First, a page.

Colorado National Monument may not be an official National Park, but it is run by the National Parks Service. It’s a dedicated space that is protected for visitors to come see the beautiful views and landscapes of western Colorado. And Bonus: It’s easy to visit Colorado National Monument with kids. But is Colorado National Monument Worth it? Let’s dig a little deeper in to the landscapes, hikes, camping opportunities, and history of Colorado National Monument.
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History of Colorado National Monument
Is Colorado National Monument worth it? Well, let’s take a look at what it took to even be able to appreciate this great land.
Colorado National Monument is full of tall rock walls and isolated monoliths within the canyon. Like many landscapes are formed, these formations are a result of erosion and weather patterns. From a repeated pattern of freezing and thawing, wind blowing, and water running over millions of years, we are gifted the beautiful canyon of rock that you see today.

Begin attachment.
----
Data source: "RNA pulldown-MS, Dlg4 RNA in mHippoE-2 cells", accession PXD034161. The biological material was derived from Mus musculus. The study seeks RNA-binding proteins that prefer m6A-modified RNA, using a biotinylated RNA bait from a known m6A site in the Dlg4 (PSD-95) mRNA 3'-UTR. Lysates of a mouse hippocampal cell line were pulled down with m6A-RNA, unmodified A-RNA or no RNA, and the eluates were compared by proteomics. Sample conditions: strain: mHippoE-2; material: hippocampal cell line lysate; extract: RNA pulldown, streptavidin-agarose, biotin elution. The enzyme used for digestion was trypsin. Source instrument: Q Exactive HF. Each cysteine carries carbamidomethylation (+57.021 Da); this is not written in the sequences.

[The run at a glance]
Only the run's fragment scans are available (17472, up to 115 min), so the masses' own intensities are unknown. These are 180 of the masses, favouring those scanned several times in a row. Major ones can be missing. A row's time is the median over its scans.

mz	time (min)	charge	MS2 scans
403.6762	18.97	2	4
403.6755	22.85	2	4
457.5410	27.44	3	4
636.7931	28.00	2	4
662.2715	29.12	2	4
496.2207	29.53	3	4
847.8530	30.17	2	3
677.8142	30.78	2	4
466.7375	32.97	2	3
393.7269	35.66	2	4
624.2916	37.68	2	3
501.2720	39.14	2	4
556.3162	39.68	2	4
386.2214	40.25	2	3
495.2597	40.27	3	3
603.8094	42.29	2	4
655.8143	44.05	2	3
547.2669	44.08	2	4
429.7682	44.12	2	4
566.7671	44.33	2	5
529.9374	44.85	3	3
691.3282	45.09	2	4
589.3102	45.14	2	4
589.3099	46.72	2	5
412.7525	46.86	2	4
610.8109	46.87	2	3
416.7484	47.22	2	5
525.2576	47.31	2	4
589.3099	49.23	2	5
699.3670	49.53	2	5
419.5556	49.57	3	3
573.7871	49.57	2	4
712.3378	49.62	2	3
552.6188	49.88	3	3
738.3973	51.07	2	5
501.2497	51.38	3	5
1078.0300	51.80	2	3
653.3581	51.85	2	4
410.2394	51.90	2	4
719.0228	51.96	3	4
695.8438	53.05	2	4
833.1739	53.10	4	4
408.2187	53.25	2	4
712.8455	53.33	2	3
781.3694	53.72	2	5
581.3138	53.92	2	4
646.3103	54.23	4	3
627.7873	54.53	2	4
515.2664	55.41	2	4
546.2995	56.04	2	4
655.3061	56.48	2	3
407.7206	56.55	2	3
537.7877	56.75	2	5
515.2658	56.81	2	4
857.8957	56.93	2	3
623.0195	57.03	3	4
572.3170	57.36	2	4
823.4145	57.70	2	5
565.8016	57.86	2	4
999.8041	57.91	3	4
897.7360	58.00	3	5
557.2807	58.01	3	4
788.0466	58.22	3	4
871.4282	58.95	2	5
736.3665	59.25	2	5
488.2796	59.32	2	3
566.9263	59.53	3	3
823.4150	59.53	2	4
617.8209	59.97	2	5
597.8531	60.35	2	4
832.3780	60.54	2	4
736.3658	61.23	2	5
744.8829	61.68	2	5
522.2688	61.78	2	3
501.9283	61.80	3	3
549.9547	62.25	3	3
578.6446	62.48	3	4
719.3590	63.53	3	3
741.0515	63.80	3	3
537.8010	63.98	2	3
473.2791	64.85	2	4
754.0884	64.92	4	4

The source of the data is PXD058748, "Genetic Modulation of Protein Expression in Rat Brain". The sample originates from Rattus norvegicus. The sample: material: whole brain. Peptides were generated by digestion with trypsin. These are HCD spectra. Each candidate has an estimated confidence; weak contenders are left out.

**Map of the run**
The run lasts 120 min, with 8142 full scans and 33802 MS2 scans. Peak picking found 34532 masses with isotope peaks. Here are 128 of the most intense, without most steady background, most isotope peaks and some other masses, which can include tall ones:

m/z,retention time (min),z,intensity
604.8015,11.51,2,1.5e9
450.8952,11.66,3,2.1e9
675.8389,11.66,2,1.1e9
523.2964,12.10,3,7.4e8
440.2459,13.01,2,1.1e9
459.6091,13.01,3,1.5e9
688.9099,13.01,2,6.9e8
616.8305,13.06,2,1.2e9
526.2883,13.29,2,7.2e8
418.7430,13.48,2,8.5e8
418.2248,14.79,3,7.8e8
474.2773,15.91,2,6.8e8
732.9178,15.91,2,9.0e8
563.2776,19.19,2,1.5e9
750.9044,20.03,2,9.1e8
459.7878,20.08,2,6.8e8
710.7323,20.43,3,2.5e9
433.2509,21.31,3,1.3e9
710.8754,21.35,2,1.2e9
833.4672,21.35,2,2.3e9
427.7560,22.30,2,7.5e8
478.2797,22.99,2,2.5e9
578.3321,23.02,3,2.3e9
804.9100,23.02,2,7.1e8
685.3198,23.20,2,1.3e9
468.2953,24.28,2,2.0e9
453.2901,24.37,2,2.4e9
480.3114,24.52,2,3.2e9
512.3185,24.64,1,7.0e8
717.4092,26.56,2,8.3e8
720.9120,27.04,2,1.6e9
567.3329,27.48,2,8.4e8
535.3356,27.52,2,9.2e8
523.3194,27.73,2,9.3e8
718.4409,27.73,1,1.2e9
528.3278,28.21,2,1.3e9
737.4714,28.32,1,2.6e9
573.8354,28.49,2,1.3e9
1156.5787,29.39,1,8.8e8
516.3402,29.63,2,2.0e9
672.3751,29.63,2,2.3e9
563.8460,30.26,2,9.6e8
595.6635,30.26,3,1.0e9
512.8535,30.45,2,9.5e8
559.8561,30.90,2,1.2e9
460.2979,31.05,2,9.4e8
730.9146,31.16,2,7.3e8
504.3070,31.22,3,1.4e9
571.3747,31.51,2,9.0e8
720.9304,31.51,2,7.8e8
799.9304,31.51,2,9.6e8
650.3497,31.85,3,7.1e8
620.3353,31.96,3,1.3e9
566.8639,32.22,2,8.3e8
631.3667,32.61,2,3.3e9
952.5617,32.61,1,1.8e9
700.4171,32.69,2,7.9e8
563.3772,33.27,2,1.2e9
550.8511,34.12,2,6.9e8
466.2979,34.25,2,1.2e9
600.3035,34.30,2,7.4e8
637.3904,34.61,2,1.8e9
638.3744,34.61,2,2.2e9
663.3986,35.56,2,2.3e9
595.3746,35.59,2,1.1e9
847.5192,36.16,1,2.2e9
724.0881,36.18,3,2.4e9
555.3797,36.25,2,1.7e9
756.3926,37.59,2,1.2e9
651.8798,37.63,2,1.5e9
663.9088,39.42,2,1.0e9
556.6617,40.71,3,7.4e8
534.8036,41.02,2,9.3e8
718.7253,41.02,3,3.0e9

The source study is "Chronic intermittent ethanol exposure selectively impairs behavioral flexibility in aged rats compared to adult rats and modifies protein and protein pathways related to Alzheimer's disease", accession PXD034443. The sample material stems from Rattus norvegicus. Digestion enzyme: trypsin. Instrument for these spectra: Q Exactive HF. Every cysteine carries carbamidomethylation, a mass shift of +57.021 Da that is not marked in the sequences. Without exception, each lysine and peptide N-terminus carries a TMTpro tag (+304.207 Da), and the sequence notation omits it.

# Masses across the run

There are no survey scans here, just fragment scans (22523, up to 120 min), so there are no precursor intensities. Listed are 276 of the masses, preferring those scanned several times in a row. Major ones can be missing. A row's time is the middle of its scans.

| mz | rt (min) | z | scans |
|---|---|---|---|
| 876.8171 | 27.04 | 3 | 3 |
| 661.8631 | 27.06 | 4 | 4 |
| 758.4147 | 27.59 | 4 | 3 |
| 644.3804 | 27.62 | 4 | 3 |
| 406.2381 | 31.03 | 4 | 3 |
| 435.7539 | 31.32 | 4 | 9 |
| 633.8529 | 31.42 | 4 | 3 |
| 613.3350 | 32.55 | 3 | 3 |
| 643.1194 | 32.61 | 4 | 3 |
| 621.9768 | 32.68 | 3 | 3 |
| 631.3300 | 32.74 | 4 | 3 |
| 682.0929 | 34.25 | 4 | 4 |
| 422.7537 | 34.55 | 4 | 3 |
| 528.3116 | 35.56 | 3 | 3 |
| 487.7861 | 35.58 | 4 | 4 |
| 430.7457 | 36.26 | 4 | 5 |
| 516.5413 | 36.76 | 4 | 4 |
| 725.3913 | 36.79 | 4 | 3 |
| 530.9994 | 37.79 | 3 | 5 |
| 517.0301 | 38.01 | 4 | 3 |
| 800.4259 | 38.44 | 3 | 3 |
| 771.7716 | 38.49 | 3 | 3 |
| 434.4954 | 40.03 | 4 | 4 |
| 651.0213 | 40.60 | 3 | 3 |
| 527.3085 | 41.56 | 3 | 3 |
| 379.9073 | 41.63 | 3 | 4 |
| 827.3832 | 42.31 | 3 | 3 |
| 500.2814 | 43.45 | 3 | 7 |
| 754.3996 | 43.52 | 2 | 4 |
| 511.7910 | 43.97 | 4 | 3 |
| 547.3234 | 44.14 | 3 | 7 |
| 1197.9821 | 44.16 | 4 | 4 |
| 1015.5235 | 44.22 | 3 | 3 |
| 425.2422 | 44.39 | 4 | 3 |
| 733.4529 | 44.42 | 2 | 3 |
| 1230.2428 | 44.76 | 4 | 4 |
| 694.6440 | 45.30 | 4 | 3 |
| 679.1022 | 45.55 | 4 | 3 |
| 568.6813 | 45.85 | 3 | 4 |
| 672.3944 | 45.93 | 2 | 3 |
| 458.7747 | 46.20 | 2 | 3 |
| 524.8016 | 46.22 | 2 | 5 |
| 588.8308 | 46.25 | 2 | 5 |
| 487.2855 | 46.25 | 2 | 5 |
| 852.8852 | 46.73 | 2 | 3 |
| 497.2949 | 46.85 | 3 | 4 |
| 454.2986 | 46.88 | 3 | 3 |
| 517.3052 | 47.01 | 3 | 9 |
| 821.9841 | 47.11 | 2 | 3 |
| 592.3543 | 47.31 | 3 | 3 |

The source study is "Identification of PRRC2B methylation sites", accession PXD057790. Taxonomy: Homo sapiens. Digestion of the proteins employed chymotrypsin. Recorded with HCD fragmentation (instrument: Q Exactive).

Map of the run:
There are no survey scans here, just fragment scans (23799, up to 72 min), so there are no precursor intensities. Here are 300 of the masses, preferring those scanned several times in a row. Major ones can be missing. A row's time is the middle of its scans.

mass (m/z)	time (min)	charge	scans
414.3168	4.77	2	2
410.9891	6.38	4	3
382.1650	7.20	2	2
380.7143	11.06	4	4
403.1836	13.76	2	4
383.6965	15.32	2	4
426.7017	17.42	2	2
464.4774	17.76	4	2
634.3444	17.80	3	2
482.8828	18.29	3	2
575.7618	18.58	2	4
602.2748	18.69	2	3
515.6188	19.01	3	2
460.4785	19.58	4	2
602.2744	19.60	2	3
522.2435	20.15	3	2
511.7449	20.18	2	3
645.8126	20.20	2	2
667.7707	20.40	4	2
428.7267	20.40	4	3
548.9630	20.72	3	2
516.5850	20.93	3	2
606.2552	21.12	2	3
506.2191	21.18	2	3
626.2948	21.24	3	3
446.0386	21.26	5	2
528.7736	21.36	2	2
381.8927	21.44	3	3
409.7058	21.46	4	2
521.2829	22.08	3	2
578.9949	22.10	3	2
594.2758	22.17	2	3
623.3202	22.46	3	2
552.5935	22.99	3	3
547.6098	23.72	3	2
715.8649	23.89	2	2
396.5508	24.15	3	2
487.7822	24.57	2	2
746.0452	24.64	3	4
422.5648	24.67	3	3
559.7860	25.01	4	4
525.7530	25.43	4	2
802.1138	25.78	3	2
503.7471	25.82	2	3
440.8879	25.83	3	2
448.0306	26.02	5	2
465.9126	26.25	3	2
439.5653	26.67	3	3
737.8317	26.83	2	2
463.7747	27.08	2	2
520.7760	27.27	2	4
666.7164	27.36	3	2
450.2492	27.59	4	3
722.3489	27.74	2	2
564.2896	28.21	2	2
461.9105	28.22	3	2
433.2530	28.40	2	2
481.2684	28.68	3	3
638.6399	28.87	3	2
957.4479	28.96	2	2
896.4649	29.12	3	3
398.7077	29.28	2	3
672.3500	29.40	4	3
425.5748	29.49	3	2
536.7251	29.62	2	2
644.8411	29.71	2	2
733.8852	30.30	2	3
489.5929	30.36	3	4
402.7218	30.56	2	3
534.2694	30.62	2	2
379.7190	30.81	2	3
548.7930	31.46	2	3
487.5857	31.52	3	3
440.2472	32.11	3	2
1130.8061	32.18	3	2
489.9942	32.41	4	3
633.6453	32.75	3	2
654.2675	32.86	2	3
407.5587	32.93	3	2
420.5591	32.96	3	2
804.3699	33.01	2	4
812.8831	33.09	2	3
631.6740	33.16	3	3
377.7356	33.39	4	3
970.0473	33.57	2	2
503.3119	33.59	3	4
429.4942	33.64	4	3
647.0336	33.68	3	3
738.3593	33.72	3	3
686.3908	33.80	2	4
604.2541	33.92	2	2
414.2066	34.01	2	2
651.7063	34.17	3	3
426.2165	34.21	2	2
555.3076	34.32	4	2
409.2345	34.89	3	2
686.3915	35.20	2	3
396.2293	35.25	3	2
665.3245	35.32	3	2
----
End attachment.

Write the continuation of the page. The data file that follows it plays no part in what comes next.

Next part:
Hundreds of years ago, the Ute people lived among the Grand Mesa which includes Colorado National Monument. Now, they live in a much smaller area amid northeastern Utah and southwestern Colorado.
In closer history we find a man name John Otto, born in the midwest in Missouri, who discovered the red rock formations in 1906. He lived among the canyons and used a pick and shovel to help carve out trails through the area.
His goal was for more people to be able to see the beautiful canyons. His hard work gave other people the chance to come see the beautiful area. Everyone loved it and eventually many were writing letters to the president about it.